How long has it been since we’ve really had a genuine new rock n roll legend in the UK? Well, one man who could be close to filling that vacancy must be Frank Turner. There aren’t many who have gone from one man and his guitar shows in some pretty dodgy venues to the Olympics opening ceremony. We got the chance to grab a few words with Mr Turner shortly after he returned to the UK from having recorded songs for his new album:
Paul: When you started touring with just you and your guitar, did you ever believe you would achieve the level of success you now have?
Frank: I’m not sure I believed it as such, it did all seem pretty unlikely. But I don’t want to pretend I was unambitious, I’ve always wanted to be successful at what I do and play my music out to a lot of people. There’s a difference between realistic expectation and day dreaming, I guess.
Paul: During your solo career you have continued to develop your sound, do you often come across ‘fans’ who bemoan that development?
Frank:Yes, which slightly puzzles me. Of course, if people like things I was doing before more, that’s fine, they can listen to those records. But the innate conservatism of the idea that artists should remain who they were when they first emerged isn’t really to my taste. I feel I have a duty to my art to try and evolve, do different things every time I make a record.
Do you ever wish you could go back to the ‘simpler’ life without the attention and demands on your time?
Frank:Sometimes, but I think that type of nostalgia is pretty self-indulgent, kind of a waste of time. I’d rather look forwards than backwards.
Paul: What about the political side, there seems to be a tendency for press to keep bringing out the same old quotes, frequently out of context, are there times you wish you’d just kept shtum?
Frank:Very much so. I was pretty naive about both my own politics and about how to talk about them in public once upon a time. People seize on every detail and uncertainty and then shout really, really loudly, and are essentially impervious to reasoned counter argument. Which is pretty galling. I have precisely zero interest in engaging in politics in a public forum any more, my experience of it was shitty and stultifying, so I’ll pass.
Paul: You’ve built up what appears a full time support band, is that just because you prefer being part of a gang rather than a lone troubadour?
Frank:I always wanted a permanent band, like the E Street Band or the Attractions or whatever. I think it’s better musically, and it’s kind of a cooler vibe, I want people who come to my shows regularly to be aware of who they are and to appreciate their talents. It is nice to also have some company on the road; but I think the solo, vocal and guitar thing will always remain the conceptual backbone of what I do.
Paul: From a live perspective, it really is a full on band experience now and you appear really tight as a unit, is that important?
Frank:For full band shows, yes. I think the Sleeping Souls are one of the best bands in rock’n’roll, they’re fucking tight, we want to put on a good show.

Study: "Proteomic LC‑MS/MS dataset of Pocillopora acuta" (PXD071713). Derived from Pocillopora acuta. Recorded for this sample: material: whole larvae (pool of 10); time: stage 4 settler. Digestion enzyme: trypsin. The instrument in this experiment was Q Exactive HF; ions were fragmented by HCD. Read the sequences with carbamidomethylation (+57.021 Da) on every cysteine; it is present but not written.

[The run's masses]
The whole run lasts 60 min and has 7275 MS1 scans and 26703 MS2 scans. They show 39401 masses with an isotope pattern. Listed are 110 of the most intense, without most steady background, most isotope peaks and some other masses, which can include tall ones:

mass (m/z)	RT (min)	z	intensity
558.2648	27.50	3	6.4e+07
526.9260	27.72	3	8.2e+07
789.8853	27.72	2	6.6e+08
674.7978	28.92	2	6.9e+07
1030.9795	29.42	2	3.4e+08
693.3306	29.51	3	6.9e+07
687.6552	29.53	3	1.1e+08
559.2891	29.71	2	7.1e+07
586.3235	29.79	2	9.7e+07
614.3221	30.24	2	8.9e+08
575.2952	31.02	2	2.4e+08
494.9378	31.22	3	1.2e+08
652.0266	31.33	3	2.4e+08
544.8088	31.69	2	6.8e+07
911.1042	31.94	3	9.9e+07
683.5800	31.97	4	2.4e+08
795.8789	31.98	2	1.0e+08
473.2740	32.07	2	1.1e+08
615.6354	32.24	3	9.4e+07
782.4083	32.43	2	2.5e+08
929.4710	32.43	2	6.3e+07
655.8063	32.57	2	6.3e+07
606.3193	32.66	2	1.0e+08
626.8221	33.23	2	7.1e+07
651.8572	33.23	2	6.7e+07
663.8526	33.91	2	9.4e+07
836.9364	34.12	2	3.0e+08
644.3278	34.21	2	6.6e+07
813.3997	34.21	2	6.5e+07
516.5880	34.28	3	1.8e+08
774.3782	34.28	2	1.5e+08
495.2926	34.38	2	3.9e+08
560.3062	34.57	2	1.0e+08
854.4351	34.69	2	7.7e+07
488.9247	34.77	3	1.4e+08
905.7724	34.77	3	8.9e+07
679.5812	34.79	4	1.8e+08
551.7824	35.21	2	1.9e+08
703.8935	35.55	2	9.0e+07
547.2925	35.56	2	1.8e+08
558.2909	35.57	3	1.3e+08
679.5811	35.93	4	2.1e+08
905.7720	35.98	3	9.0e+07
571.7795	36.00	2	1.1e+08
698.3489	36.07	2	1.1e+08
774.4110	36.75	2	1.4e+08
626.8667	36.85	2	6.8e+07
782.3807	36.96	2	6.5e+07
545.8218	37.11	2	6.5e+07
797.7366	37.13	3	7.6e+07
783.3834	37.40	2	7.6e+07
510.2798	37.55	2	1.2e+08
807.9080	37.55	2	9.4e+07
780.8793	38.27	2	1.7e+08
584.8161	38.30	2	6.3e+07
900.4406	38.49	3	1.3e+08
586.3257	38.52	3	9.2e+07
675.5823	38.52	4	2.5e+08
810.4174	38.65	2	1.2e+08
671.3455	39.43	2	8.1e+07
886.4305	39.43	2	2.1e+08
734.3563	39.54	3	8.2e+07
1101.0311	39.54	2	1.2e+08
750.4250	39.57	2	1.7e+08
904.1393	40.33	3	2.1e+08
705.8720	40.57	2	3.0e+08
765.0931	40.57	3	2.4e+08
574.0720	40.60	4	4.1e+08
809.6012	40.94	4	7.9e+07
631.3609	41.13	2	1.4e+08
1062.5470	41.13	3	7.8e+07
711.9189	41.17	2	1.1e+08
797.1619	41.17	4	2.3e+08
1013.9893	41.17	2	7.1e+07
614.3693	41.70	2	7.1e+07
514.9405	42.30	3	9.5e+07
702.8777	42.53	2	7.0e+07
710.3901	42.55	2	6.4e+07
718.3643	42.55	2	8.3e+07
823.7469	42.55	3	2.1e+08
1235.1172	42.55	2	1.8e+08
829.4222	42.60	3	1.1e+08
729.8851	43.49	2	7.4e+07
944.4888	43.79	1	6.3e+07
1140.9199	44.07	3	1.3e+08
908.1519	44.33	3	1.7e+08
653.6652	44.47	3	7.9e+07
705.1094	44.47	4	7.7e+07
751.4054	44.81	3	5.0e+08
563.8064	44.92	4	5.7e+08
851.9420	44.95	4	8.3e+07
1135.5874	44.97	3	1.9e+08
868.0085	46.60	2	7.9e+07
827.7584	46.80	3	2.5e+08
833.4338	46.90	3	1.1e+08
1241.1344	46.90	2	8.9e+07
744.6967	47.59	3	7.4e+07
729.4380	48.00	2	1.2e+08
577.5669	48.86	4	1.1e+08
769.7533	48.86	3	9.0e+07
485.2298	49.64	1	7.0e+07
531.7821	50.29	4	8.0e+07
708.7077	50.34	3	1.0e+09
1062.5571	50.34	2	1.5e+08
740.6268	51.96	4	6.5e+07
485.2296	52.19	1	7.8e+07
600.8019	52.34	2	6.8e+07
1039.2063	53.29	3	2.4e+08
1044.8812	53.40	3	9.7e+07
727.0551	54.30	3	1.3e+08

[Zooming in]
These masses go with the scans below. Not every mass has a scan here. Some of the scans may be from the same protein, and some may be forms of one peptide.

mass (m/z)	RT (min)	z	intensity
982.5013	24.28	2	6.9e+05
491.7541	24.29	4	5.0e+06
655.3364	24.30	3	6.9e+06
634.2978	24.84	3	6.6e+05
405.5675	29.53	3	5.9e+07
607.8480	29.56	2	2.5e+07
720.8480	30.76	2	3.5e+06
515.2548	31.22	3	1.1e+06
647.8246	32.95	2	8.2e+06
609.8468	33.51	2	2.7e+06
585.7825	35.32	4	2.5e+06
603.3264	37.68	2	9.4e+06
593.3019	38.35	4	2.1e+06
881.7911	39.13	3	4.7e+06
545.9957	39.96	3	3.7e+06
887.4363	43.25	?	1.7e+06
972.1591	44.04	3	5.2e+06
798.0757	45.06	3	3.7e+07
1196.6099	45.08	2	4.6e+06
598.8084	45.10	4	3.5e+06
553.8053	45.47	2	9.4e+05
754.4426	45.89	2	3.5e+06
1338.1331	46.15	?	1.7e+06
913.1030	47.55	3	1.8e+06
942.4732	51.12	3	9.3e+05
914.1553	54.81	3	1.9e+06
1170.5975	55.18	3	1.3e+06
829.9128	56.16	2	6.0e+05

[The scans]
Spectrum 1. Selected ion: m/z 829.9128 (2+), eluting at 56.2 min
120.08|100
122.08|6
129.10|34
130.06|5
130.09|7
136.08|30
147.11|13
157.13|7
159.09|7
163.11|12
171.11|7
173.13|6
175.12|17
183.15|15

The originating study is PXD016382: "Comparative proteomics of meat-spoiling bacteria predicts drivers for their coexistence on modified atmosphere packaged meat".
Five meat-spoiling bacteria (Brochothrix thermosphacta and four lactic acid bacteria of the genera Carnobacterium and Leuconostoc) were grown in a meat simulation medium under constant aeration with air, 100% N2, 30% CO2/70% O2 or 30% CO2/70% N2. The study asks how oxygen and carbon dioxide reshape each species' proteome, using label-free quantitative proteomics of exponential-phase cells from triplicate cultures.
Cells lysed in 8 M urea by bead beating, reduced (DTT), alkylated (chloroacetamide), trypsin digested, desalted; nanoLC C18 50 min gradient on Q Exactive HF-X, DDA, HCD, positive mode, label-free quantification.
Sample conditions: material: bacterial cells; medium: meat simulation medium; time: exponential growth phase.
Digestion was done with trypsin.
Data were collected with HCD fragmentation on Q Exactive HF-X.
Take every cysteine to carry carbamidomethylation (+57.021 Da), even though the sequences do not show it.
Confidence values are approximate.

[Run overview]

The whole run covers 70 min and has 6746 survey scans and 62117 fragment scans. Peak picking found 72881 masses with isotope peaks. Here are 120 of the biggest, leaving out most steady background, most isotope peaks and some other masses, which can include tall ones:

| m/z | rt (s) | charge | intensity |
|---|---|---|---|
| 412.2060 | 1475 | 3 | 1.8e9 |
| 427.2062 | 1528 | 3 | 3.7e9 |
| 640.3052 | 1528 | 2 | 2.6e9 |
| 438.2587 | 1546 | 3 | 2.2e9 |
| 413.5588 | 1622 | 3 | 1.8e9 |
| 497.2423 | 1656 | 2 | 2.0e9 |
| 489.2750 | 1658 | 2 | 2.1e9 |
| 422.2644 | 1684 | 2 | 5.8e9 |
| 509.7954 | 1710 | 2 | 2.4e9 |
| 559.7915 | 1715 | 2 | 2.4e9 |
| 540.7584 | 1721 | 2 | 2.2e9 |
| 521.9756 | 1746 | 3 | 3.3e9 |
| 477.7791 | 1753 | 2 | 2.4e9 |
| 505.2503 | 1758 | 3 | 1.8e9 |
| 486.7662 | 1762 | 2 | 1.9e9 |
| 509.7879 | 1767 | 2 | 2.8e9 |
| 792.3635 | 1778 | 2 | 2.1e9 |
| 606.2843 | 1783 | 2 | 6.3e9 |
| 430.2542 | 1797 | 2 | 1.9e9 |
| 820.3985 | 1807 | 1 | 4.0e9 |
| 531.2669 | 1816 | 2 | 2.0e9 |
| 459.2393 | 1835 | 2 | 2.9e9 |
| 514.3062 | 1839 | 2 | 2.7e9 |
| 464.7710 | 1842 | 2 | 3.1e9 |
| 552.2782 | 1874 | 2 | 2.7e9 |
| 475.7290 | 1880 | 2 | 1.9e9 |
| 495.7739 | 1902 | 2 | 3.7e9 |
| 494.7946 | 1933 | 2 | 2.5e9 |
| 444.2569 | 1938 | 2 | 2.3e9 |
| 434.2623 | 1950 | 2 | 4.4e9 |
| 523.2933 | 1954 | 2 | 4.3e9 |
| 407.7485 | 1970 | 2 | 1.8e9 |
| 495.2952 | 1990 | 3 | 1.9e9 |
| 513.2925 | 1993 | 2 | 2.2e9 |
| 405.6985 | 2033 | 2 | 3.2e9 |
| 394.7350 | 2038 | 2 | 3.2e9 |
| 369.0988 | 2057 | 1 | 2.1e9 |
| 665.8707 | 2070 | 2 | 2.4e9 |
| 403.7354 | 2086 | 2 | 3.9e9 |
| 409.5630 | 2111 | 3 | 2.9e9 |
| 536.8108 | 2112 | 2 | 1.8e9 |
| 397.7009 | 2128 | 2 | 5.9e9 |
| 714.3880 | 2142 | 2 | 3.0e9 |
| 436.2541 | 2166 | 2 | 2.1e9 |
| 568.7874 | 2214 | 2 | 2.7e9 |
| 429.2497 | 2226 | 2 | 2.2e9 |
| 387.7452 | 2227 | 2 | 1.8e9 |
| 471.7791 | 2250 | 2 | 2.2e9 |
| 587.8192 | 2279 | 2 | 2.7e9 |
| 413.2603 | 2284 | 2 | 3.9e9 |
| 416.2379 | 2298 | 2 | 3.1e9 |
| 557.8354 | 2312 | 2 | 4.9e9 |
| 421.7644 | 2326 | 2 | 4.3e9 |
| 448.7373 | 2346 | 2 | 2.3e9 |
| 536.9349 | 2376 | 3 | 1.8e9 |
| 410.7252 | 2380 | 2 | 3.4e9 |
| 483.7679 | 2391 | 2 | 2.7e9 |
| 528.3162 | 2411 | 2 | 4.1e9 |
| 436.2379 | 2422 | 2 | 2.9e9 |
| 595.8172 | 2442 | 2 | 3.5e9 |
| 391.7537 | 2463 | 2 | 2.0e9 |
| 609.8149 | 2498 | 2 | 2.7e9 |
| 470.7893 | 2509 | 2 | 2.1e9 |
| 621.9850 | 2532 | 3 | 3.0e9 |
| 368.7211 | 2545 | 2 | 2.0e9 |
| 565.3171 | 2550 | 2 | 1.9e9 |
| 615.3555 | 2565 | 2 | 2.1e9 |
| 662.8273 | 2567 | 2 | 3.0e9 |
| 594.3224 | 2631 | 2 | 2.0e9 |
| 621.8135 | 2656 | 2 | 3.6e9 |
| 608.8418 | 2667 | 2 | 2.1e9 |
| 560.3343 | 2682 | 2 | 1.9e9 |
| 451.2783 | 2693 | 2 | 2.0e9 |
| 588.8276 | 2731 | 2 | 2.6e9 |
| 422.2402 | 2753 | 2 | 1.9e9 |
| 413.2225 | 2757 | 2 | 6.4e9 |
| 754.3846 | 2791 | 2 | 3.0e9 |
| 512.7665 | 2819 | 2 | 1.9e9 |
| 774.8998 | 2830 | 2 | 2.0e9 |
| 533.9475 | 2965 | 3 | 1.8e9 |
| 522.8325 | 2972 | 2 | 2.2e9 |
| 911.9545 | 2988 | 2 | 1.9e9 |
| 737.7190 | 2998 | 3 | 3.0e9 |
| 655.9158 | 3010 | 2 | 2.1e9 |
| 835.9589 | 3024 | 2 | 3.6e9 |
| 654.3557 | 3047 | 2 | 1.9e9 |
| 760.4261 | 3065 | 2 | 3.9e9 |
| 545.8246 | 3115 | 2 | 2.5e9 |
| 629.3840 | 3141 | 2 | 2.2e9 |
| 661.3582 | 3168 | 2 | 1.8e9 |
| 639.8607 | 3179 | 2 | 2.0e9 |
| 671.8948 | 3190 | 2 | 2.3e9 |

Paul: You’ve recently been recording with the awesome Butch Walker, how did that come about and what was he like to work with?
Frank:I got in touch with Butch through some mutual friends because I was interested in working with him; I was slightly conceptually stuck in a rut with the new material and needed someone to help me see the whole thing through, and he was the perfect guy for the job, he’s an amazing producer and a thoroughly lovely chap.
Paul: Any chance we will hear some Southgang covers as part of your set?? (If so, can I request Love for Sale or Tainted Angel!!!!)
Frank:I doubt it.
Paul: What can we expect from the album in terms of sound?
Frank:I wanted a record that sounded fresh and hungry, like a debut record, rough around the edges and full of piss and vinegar. With that in mind, we rehearsed a lot but didn’t take long recording the album at all, it’s pretty much played live.
Paul: Most importantly when do we get to hear the fruits of your labour?
Frank:When the mix and the set up is done, so probably early summer.
Paul: You appear to be constantly keeping yourself busy, not only with your own recording and shows but also DJing and producing, what drives that?
Frank:I get bored very easily. Life is too short for dawdling.
Paul: Sadly, I’ve yet to see a DJ set, what type of stuff do you play and what’s your guaranteed dance floor filler?
Frank:I play things people want to hear; I’m not really into the cerebral, educational approach to DJing. People came down to dance and have a good time, and my job (as a DJ) is to facilitate that. So I play a lot of Queen, basically.
Paul: You recently produced Billy The Kid’s excellent album (see our review https://thesoulofaclown.com/2014/09/28/billy-the-kid-horseshoes-and-hand-grenades/ ), how did that come about and did you enjoy it?
Frank:I’ve been interested in getting into production more lately, and the guys at Xtra Mile had worked out a deal with Billy, so they asked if I’d be interested in being involved in the project. She’s a friend and an amazing songwriter, so I said yes, and we had a great time arranging and recording the album. To the extent that I am allowed to be, I’m very proud of the end result, I think Billy made a great record and I’m happy to have been part of that.
Paul: What stuff are you listening to at the moment?
Frank:Recently I’ve been lost in a lot of old country stuff, like Louvin Brothers, George Jones, stuff like that. Trying to educate myself about another corner of the music world that I might have missed.
Oh well, sounds like we’re more than likely to see a country cover than a glam metal song when Frank next tours (boo!). At least, however, we have the new album to look forward to and given how his sound has grown on each release,it should be a corker!